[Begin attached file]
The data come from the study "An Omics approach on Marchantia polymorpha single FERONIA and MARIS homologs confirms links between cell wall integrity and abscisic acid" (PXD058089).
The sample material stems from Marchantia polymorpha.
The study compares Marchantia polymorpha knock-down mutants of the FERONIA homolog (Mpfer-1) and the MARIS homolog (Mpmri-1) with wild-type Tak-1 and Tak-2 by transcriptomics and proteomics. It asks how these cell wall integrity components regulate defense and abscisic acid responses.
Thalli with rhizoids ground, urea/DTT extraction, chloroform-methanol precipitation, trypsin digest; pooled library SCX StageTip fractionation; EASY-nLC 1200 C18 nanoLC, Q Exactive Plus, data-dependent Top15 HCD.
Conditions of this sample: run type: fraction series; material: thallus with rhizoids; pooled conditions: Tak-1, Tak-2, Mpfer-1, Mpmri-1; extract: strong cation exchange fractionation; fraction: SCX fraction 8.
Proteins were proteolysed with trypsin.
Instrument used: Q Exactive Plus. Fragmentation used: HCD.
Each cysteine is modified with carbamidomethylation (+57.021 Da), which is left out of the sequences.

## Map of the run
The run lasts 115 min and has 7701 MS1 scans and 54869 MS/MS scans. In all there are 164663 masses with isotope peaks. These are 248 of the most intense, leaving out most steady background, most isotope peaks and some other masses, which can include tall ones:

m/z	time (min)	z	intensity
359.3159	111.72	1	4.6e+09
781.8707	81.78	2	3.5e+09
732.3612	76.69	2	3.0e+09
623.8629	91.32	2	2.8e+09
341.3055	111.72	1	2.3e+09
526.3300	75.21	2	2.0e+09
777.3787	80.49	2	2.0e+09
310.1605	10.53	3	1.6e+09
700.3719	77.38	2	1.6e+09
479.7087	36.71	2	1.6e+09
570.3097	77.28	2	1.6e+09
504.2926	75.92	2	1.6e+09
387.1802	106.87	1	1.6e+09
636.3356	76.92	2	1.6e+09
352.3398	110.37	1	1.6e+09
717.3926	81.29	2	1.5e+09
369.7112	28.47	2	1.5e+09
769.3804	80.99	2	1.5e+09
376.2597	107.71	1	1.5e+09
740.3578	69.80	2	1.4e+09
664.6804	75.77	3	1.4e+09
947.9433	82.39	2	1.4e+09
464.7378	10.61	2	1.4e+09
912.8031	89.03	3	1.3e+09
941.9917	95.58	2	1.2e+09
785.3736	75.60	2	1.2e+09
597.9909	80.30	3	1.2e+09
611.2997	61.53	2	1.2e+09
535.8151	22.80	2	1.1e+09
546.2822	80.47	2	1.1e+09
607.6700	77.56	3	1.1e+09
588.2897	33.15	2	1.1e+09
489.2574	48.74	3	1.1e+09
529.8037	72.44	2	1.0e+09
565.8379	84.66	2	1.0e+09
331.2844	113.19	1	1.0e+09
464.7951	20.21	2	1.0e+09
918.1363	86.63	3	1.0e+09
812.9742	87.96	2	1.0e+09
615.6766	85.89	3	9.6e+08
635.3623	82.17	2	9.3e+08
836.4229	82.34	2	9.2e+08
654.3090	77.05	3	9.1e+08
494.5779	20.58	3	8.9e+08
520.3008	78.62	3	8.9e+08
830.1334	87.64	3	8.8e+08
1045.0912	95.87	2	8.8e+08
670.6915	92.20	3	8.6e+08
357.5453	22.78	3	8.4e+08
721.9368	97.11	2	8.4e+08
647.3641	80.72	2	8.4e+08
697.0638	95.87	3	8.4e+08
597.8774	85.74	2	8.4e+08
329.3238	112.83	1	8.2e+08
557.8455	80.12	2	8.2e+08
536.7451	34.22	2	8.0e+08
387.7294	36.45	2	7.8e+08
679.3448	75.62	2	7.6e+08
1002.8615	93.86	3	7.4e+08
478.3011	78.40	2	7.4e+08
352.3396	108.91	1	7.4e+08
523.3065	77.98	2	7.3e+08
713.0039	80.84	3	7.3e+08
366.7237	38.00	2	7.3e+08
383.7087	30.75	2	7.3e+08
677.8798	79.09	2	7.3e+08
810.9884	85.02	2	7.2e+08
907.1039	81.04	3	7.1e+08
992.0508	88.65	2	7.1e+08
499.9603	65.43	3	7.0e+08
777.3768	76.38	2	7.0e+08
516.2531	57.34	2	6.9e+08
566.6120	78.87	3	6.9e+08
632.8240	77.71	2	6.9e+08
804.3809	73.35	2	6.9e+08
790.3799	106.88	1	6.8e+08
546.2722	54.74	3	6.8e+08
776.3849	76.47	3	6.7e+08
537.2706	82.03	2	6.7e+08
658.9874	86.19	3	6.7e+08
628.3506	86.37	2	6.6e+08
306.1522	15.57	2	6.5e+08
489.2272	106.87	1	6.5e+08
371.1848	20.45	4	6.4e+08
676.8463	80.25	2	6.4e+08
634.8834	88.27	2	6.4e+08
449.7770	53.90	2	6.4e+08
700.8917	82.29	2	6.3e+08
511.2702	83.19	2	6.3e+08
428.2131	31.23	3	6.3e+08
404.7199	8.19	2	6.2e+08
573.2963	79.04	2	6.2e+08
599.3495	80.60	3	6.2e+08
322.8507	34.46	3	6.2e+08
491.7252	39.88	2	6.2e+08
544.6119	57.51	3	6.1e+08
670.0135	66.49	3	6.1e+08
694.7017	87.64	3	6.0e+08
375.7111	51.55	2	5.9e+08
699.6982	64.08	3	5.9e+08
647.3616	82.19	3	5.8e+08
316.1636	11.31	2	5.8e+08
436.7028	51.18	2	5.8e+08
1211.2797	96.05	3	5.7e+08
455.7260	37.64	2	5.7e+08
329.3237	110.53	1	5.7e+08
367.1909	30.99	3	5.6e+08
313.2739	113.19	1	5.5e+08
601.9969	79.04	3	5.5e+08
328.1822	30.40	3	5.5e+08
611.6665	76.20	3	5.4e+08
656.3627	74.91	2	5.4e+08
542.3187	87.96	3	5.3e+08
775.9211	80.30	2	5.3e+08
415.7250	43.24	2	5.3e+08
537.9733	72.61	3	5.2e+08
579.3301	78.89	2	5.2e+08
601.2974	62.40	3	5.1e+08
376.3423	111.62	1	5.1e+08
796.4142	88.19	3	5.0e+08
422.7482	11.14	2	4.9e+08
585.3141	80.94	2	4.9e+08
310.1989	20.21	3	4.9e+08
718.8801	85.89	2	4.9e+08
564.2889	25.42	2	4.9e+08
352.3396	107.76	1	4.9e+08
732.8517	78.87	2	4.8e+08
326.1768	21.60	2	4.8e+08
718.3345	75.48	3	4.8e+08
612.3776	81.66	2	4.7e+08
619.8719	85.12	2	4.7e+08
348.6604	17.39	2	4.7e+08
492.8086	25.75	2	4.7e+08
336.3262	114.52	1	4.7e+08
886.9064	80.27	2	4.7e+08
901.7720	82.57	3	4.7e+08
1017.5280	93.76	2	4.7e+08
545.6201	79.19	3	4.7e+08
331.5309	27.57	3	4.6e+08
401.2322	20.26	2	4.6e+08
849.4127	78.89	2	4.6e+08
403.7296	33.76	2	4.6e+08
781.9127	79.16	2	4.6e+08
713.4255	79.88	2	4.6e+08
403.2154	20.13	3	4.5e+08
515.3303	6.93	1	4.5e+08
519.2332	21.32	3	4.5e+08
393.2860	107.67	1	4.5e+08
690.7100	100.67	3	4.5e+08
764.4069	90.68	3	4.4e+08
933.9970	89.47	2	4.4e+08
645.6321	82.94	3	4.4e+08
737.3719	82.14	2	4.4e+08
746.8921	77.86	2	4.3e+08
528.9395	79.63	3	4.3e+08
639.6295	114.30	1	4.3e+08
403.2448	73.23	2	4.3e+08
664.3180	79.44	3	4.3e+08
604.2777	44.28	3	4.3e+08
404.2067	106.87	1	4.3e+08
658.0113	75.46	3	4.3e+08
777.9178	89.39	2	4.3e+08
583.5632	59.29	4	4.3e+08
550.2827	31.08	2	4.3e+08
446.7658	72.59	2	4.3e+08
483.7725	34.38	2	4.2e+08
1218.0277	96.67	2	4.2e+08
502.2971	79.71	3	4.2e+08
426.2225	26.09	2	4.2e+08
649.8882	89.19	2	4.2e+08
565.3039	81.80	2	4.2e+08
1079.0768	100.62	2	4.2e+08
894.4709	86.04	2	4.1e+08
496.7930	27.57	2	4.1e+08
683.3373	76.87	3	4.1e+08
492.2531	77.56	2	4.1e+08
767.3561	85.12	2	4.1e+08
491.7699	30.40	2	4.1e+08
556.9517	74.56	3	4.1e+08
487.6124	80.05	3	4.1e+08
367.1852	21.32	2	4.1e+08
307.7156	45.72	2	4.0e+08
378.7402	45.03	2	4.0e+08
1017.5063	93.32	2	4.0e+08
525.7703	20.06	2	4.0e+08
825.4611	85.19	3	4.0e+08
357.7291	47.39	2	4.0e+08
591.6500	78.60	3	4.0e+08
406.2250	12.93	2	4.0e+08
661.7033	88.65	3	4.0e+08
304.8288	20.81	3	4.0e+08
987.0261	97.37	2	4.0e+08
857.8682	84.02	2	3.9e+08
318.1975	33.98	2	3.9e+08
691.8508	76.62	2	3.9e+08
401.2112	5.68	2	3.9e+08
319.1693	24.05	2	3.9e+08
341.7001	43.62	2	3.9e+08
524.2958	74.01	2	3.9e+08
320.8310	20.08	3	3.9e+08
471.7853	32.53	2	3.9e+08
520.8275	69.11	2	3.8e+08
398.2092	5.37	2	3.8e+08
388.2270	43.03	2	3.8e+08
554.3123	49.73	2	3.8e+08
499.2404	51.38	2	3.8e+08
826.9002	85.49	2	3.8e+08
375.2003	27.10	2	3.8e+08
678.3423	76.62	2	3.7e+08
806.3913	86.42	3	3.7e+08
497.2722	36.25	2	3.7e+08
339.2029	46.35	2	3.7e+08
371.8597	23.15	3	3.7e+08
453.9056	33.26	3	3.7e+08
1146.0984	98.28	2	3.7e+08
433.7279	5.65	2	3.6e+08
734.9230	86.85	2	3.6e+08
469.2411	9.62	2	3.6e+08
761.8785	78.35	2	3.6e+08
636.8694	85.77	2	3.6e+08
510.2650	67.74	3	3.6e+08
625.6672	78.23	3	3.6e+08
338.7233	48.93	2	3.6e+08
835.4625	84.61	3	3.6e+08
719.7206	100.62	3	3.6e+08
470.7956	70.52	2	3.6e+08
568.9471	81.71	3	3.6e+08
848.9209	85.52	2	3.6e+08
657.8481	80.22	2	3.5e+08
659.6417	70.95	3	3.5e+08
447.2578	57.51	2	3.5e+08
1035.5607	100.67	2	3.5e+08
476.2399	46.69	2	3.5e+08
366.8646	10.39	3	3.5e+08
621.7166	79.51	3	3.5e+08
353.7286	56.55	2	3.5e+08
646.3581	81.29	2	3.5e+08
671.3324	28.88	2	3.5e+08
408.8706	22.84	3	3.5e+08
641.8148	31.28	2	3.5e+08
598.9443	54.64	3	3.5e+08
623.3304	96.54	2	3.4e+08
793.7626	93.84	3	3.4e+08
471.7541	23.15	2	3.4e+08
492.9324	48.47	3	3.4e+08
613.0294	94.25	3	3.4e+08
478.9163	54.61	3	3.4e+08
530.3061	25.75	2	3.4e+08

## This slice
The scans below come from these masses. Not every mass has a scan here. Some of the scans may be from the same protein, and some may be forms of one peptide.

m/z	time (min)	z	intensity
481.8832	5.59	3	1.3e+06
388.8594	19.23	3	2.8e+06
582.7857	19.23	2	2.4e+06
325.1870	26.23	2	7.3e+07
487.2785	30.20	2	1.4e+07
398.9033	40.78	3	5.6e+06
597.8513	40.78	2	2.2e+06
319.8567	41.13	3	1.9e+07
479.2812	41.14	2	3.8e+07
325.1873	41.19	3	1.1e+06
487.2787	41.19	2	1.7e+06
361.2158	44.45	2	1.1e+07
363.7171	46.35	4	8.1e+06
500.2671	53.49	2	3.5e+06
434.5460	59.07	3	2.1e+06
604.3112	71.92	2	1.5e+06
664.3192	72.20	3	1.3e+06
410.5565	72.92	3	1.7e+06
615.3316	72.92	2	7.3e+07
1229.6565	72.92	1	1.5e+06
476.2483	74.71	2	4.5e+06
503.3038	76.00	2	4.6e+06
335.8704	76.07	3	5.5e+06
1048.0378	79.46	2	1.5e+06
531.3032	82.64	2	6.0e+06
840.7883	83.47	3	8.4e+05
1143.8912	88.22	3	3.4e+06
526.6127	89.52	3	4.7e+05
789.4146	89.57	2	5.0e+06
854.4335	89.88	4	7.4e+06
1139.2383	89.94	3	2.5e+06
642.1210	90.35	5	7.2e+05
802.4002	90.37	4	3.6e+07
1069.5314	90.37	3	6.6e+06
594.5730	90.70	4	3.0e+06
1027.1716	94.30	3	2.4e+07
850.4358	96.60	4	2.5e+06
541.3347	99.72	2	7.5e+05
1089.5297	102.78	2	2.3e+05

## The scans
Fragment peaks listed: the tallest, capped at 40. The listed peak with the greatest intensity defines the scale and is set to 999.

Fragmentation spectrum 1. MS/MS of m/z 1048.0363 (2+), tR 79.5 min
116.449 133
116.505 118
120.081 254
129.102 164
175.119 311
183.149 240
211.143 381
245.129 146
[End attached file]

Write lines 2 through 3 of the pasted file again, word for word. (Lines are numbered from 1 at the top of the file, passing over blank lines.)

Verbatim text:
The sample material stems from Marchantia polymorpha.
The study compares Marchantia polymorpha knock-down mutants of the FERONIA homolog (Mpfer-1) and the MARIS homolog (Mpmri-1) with wild-type Tak-1 and Tak-2 by transcriptomics and proteomics. It asks how these cell wall integrity components regulate defense and abscisic acid responses.